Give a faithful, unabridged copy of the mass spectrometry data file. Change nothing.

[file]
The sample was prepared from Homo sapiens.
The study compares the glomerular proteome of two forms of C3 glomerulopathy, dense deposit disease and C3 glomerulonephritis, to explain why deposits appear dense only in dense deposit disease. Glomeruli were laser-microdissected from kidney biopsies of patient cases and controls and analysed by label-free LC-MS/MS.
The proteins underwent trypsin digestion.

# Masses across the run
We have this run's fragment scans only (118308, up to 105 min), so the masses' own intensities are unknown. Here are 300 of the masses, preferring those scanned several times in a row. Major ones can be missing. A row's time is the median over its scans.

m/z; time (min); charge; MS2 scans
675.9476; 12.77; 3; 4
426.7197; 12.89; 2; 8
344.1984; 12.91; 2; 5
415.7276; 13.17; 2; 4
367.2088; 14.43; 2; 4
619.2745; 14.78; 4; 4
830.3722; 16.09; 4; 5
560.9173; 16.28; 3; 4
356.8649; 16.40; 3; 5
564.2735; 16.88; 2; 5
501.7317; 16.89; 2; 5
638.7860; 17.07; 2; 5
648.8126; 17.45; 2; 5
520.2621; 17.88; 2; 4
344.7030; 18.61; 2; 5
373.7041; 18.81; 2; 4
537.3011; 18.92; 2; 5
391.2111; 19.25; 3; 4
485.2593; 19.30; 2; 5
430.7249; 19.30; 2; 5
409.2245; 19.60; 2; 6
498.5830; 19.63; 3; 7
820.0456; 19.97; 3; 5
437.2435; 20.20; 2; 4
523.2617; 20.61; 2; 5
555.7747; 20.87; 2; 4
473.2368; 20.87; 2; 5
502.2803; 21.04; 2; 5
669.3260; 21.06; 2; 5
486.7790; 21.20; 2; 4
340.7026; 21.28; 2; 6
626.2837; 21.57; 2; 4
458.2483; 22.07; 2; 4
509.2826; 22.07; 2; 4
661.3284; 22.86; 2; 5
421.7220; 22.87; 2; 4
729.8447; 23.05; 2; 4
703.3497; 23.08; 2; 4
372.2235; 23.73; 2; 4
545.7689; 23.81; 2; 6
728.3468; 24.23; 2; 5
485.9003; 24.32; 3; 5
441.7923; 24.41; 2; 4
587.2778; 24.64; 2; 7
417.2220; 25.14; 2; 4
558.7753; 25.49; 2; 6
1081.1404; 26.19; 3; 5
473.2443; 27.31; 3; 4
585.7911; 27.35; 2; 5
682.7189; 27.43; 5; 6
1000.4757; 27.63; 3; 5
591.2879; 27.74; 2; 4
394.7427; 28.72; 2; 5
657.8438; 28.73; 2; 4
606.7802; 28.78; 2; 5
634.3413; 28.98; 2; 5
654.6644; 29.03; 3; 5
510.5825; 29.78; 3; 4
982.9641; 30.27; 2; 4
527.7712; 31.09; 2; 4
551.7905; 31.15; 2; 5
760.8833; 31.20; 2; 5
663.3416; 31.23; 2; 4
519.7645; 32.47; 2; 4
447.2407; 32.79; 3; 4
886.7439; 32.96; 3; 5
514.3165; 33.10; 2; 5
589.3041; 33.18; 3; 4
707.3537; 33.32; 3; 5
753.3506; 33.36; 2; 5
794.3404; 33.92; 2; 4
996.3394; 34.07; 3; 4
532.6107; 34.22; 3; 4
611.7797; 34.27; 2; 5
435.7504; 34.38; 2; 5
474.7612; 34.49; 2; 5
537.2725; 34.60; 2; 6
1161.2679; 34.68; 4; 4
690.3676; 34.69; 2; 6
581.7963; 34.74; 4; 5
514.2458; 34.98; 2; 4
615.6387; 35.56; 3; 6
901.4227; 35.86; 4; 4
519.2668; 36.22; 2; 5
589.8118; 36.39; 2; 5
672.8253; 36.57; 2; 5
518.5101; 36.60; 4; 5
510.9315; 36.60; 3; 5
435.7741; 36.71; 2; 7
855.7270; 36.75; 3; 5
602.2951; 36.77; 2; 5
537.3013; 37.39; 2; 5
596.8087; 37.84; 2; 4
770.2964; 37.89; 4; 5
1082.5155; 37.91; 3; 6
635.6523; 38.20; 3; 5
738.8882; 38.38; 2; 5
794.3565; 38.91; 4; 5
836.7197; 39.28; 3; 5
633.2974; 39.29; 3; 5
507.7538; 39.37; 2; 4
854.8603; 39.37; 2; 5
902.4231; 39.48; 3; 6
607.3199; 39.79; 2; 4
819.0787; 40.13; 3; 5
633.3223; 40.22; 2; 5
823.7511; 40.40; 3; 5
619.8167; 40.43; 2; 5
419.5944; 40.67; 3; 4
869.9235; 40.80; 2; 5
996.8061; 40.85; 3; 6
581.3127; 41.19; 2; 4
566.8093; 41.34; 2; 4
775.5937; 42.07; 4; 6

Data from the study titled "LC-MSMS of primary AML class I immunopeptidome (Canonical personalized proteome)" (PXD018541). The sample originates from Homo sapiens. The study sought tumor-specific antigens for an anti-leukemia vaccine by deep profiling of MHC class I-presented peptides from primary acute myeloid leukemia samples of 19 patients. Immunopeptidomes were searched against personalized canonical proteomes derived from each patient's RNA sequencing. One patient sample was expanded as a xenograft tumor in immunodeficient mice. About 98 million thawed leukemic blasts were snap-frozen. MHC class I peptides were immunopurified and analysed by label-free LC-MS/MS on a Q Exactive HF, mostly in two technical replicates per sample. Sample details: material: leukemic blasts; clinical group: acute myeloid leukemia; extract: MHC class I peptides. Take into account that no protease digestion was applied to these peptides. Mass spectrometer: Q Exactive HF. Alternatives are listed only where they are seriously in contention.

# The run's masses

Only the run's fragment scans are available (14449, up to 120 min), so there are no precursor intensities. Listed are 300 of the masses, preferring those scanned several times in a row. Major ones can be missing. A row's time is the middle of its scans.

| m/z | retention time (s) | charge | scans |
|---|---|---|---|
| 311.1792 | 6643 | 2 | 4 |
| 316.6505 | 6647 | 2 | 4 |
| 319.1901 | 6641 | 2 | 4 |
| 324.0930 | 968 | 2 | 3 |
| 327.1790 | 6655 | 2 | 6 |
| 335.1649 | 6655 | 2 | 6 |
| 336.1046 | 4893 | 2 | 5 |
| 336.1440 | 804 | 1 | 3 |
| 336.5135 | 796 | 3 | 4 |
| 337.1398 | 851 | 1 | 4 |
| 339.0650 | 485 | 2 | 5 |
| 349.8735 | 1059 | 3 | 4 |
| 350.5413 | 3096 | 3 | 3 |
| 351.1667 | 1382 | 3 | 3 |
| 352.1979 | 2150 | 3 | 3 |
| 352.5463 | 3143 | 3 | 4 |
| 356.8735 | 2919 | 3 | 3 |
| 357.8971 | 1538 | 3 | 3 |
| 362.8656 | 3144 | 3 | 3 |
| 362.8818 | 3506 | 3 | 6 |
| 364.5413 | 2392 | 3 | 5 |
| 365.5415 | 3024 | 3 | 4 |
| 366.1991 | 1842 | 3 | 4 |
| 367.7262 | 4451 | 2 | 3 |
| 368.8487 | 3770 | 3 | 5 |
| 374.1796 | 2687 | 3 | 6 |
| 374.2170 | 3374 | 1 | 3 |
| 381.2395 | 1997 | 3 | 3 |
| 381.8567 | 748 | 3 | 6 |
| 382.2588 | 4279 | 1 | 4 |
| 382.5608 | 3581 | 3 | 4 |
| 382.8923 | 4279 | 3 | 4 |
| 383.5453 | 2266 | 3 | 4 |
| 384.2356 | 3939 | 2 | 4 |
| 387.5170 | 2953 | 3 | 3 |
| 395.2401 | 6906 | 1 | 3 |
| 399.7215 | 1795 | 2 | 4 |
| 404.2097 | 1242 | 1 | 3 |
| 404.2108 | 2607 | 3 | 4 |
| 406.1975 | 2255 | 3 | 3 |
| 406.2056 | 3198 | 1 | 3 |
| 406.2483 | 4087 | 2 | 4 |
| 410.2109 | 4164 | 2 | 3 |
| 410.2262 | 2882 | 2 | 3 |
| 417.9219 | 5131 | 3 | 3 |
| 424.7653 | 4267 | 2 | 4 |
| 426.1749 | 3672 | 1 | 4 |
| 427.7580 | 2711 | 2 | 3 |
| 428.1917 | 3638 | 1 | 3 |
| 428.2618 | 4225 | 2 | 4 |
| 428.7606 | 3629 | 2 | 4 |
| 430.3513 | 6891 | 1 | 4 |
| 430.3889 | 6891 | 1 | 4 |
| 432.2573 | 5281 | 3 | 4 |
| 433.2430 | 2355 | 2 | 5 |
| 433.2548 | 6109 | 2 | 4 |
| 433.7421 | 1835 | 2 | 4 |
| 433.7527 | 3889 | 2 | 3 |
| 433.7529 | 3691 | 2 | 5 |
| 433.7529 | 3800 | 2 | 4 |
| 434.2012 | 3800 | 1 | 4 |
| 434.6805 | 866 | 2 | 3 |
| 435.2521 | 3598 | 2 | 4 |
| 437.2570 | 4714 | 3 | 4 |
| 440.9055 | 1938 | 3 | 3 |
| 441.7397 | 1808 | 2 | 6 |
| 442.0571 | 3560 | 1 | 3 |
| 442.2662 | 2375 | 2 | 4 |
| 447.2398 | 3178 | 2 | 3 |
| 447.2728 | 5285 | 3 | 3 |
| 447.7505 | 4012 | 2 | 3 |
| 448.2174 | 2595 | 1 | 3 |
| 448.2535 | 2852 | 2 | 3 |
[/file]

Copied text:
The sample was prepared from Homo sapiens.
The study compares the glomerular proteome of two forms of C3 glomerulopathy, dense deposit disease and C3 glomerulonephritis, to explain why deposits appear dense only in dense deposit disease. Glomeruli were laser-microdissected from kidney biopsies of patient cases and controls and analysed by label-free LC-MS/MS.
The proteins underwent trypsin digestion.

# Masses across the run
We have this run's fragment scans only (118308, up to 105 min), so the masses' own intensities are unknown. Here are 300 of the masses, preferring those scanned several times in a row. Major ones can be missing. A row's time is the median over its scans.

m/z; time (min); charge; MS2 scans
675.9476; 12.77; 3; 4
426.7197; 12.89; 2; 8
344.1984; 12.91; 2; 5
415.7276; 13.17; 2; 4
367.2088; 14.43; 2; 4
619.2745; 14.78; 4; 4
830.3722; 16.09; 4; 5
560.9173; 16.28; 3; 4
356.8649; 16.40; 3; 5
564.2735; 16.88; 2; 5
501.7317; 16.89; 2; 5
638.7860; 17.07; 2; 5
648.8126; 17.45; 2; 5
520.2621; 17.88; 2; 4
344.7030; 18.61; 2; 5
373.7041; 18.81; 2; 4
537.3011; 18.92; 2; 5
391.2111; 19.25; 3; 4
485.2593; 19.30; 2; 5
430.7249; 19.30; 2; 5
409.2245; 19.60; 2; 6
498.5830; 19.63; 3; 7
820.0456; 19.97; 3; 5
437.2435; 20.20; 2; 4
523.2617; 20.61; 2; 5
555.7747; 20.87; 2; 4
473.2368; 20.87; 2; 5
502.2803; 21.04; 2; 5
669.3260; 21.06; 2; 5
486.7790; 21.20; 2; 4
340.7026; 21.28; 2; 6
626.2837; 21.57; 2; 4
458.2483; 22.07; 2; 4
509.2826; 22.07; 2; 4
661.3284; 22.86; 2; 5
421.7220; 22.87; 2; 4
729.8447; 23.05; 2; 4
703.3497; 23.08; 2; 4
372.2235; 23.73; 2; 4
545.7689; 23.81; 2; 6
728.3468; 24.23; 2; 5
485.9003; 24.32; 3; 5
441.7923; 24.41; 2; 4
587.2778; 24.64; 2; 7
417.2220; 25.14; 2; 4
558.7753; 25.49; 2; 6
1081.1404; 26.19; 3; 5
473.2443; 27.31; 3; 4
585.7911; 27.35; 2; 5
682.7189; 27.43; 5; 6
1000.4757; 27.63; 3; 5
591.2879; 27.74; 2; 4
394.7427; 28.72; 2; 5
657.8438; 28.73; 2; 4
606.7802; 28.78; 2; 5
634.3413; 28.98; 2; 5
654.6644; 29.03; 3; 5
510.5825; 29.78; 3; 4
982.9641; 30.27; 2; 4
527.7712; 31.09; 2; 4
551.7905; 31.15; 2; 5
760.8833; 31.20; 2; 5
663.3416; 31.23; 2; 4
519.7645; 32.47; 2; 4
447.2407; 32.79; 3; 4
886.7439; 32.96; 3; 5
514.3165; 33.10; 2; 5
589.3041; 33.18; 3; 4
707.3537; 33.32; 3; 5
753.3506; 33.36; 2; 5
794.3404; 33.92; 2; 4
996.3394; 34.07; 3; 4
532.6107; 34.22; 3; 4
611.7797; 34.27; 2; 5
435.7504; 34.38; 2; 5
474.7612; 34.49; 2; 5
537.2725; 34.60; 2; 6
1161.2679; 34.68; 4; 4
690.3676; 34.69; 2; 6
581.7963; 34.74; 4; 5
514.2458; 34.98; 2; 4
615.6387; 35.56; 3; 6
901.4227; 35.86; 4; 4
519.2668; 36.22; 2; 5
589.8118; 36.39; 2; 5
672.8253; 36.57; 2; 5
518.5101; 36.60; 4; 5
510.9315; 36.60; 3; 5
435.7741; 36.71; 2; 7
855.7270; 36.75; 3; 5
602.2951; 36.77; 2; 5
537.3013; 37.39; 2; 5
596.8087; 37.84; 2; 4
770.2964; 37.89; 4; 5
1082.5155; 37.91; 3; 6
635.6523; 38.20; 3; 5
738.8882; 38.38; 2; 5
794.3565; 38.91; 4; 5
836.7197; 39.28; 3; 5
633.2974; 39.29; 3; 5
507.7538; 39.37; 2; 4
854.8603; 39.37; 2; 5
902.4231; 39.48; 3; 6
607.3199; 39.79; 2; 4
819.0787; 40.13; 3; 5
633.3223; 40.22; 2; 5
823.7511; 40.40; 3; 5
619.8167; 40.43; 2; 5
419.5944; 40.67; 3; 4
869.9235; 40.80; 2; 5
996.8061; 40.85; 3; 6
581.3127; 41.19; 2; 4
566.8093; 41.34; 2; 4
775.5937; 42.07; 4; 6

Data from the study titled "LC-MSMS of primary AML class I immunopeptidome (Canonical personalized proteome)" (PXD018541). The sample originates from Homo sapiens. The study sought tumor-specific antigens for an anti-leukemia vaccine by deep profiling of MHC class I-presented peptides from primary acute myeloid leukemia samples of 19 patients. Immunopeptidomes were searched against personalized canonical proteomes derived from each patient's RNA sequencing. One patient sample was expanded as a xenograft tumor in immunodeficient mice. About 98 million thawed leukemic blasts were snap-frozen. MHC class I peptides were immunopurified and analysed by label-free LC-MS/MS on a Q Exactive HF, mostly in two technical replicates per sample. Sample details: material: leukemic blasts; clinical group: acute myeloid leukemia; extract: MHC class I peptides. Take into account that no protease digestion was applied to these peptides. Mass spectrometer: Q Exactive HF. Alternatives are listed only where they are seriously in contention.

# The run's masses

Only the run's fragment scans are available (14449, up to 120 min), so there are no precursor intensities. Listed are 300 of the masses, preferring those scanned several times in a row. Major ones can be missing. A row's time is the middle of its scans.

| m/z | retention time (s) | charge | scans |
|---|---|---|---|
| 311.1792 | 6643 | 2 | 4 |
| 316.6505 | 6647 | 2 | 4 |
| 319.1901 | 6641 | 2 | 4 |
| 324.0930 | 968 | 2 | 3 |
| 327.1790 | 6655 | 2 | 6 |
| 335.1649 | 6655 | 2 | 6 |
| 336.1046 | 4893 | 2 | 5 |
| 336.1440 | 804 | 1 | 3 |
| 336.5135 | 796 | 3 | 4 |
| 337.1398 | 851 | 1 | 4 |
| 339.0650 | 485 | 2 | 5 |
| 349.8735 | 1059 | 3 | 4 |
| 350.5413 | 3096 | 3 | 3 |
| 351.1667 | 1382 | 3 | 3 |
| 352.1979 | 2150 | 3 | 3 |
| 352.5463 | 3143 | 3 | 4 |
| 356.8735 | 2919 | 3 | 3 |
| 357.8971 | 1538 | 3 | 3 |
| 362.8656 | 3144 | 3 | 3 |
| 362.8818 | 3506 | 3 | 6 |
| 364.5413 | 2392 | 3 | 5 |
| 365.5415 | 3024 | 3 | 4 |
| 366.1991 | 1842 | 3 | 4 |
| 367.7262 | 4451 | 2 | 3 |
| 368.8487 | 3770 | 3 | 5 |
| 374.1796 | 2687 | 3 | 6 |
| 374.2170 | 3374 | 1 | 3 |
| 381.2395 | 1997 | 3 | 3 |
| 381.8567 | 748 | 3 | 6 |
| 382.2588 | 4279 | 1 | 4 |
| 382.5608 | 3581 | 3 | 4 |
| 382.8923 | 4279 | 3 | 4 |
| 383.5453 | 2266 | 3 | 4 |
| 384.2356 | 3939 | 2 | 4 |
| 387.5170 | 2953 | 3 | 3 |
| 395.2401 | 6906 | 1 | 3 |
| 399.7215 | 1795 | 2 | 4 |
| 404.2097 | 1242 | 1 | 3 |
| 404.2108 | 2607 | 3 | 4 |
| 406.1975 | 2255 | 3 | 3 |
| 406.2056 | 3198 | 1 | 3 |
| 406.2483 | 4087 | 2 | 4 |
| 410.2109 | 4164 | 2 | 3 |
| 410.2262 | 2882 | 2 | 3 |
| 417.9219 | 5131 | 3 | 3 |
| 424.7653 | 4267 | 2 | 4 |
| 426.1749 | 3672 | 1 | 4 |
| 427.7580 | 2711 | 2 | 3 |
| 428.1917 | 3638 | 1 | 3 |
| 428.2618 | 4225 | 2 | 4 |
| 428.7606 | 3629 | 2 | 4 |
| 430.3513 | 6891 | 1 | 4 |
| 430.3889 | 6891 | 1 | 4 |
| 432.2573 | 5281 | 3 | 4 |
| 433.2430 | 2355 | 2 | 5 |
| 433.2548 | 6109 | 2 | 4 |
| 433.7421 | 1835 | 2 | 4 |
| 433.7527 | 3889 | 2 | 3 |
| 433.7529 | 3691 | 2 | 5 |
| 433.7529 | 3800 | 2 | 4 |
| 434.2012 | 3800 | 1 | 4 |
| 434.6805 | 866 | 2 | 3 |
| 435.2521 | 3598 | 2 | 4 |
| 437.2570 | 4714 | 3 | 4 |
| 440.9055 | 1938 | 3 | 3 |
| 441.7397 | 1808 | 2 | 6 |
| 442.0571 | 3560 | 1 | 3 |
| 442.2662 | 2375 | 2 | 4 |
| 447.2398 | 3178 | 2 | 3 |
| 447.2728 | 5285 | 3 | 3 |
| 447.7505 | 4012 | 2 | 3 |
| 448.2174 | 2595 | 1 | 3 |
| 448.2535 | 2852 | 2 | 3 |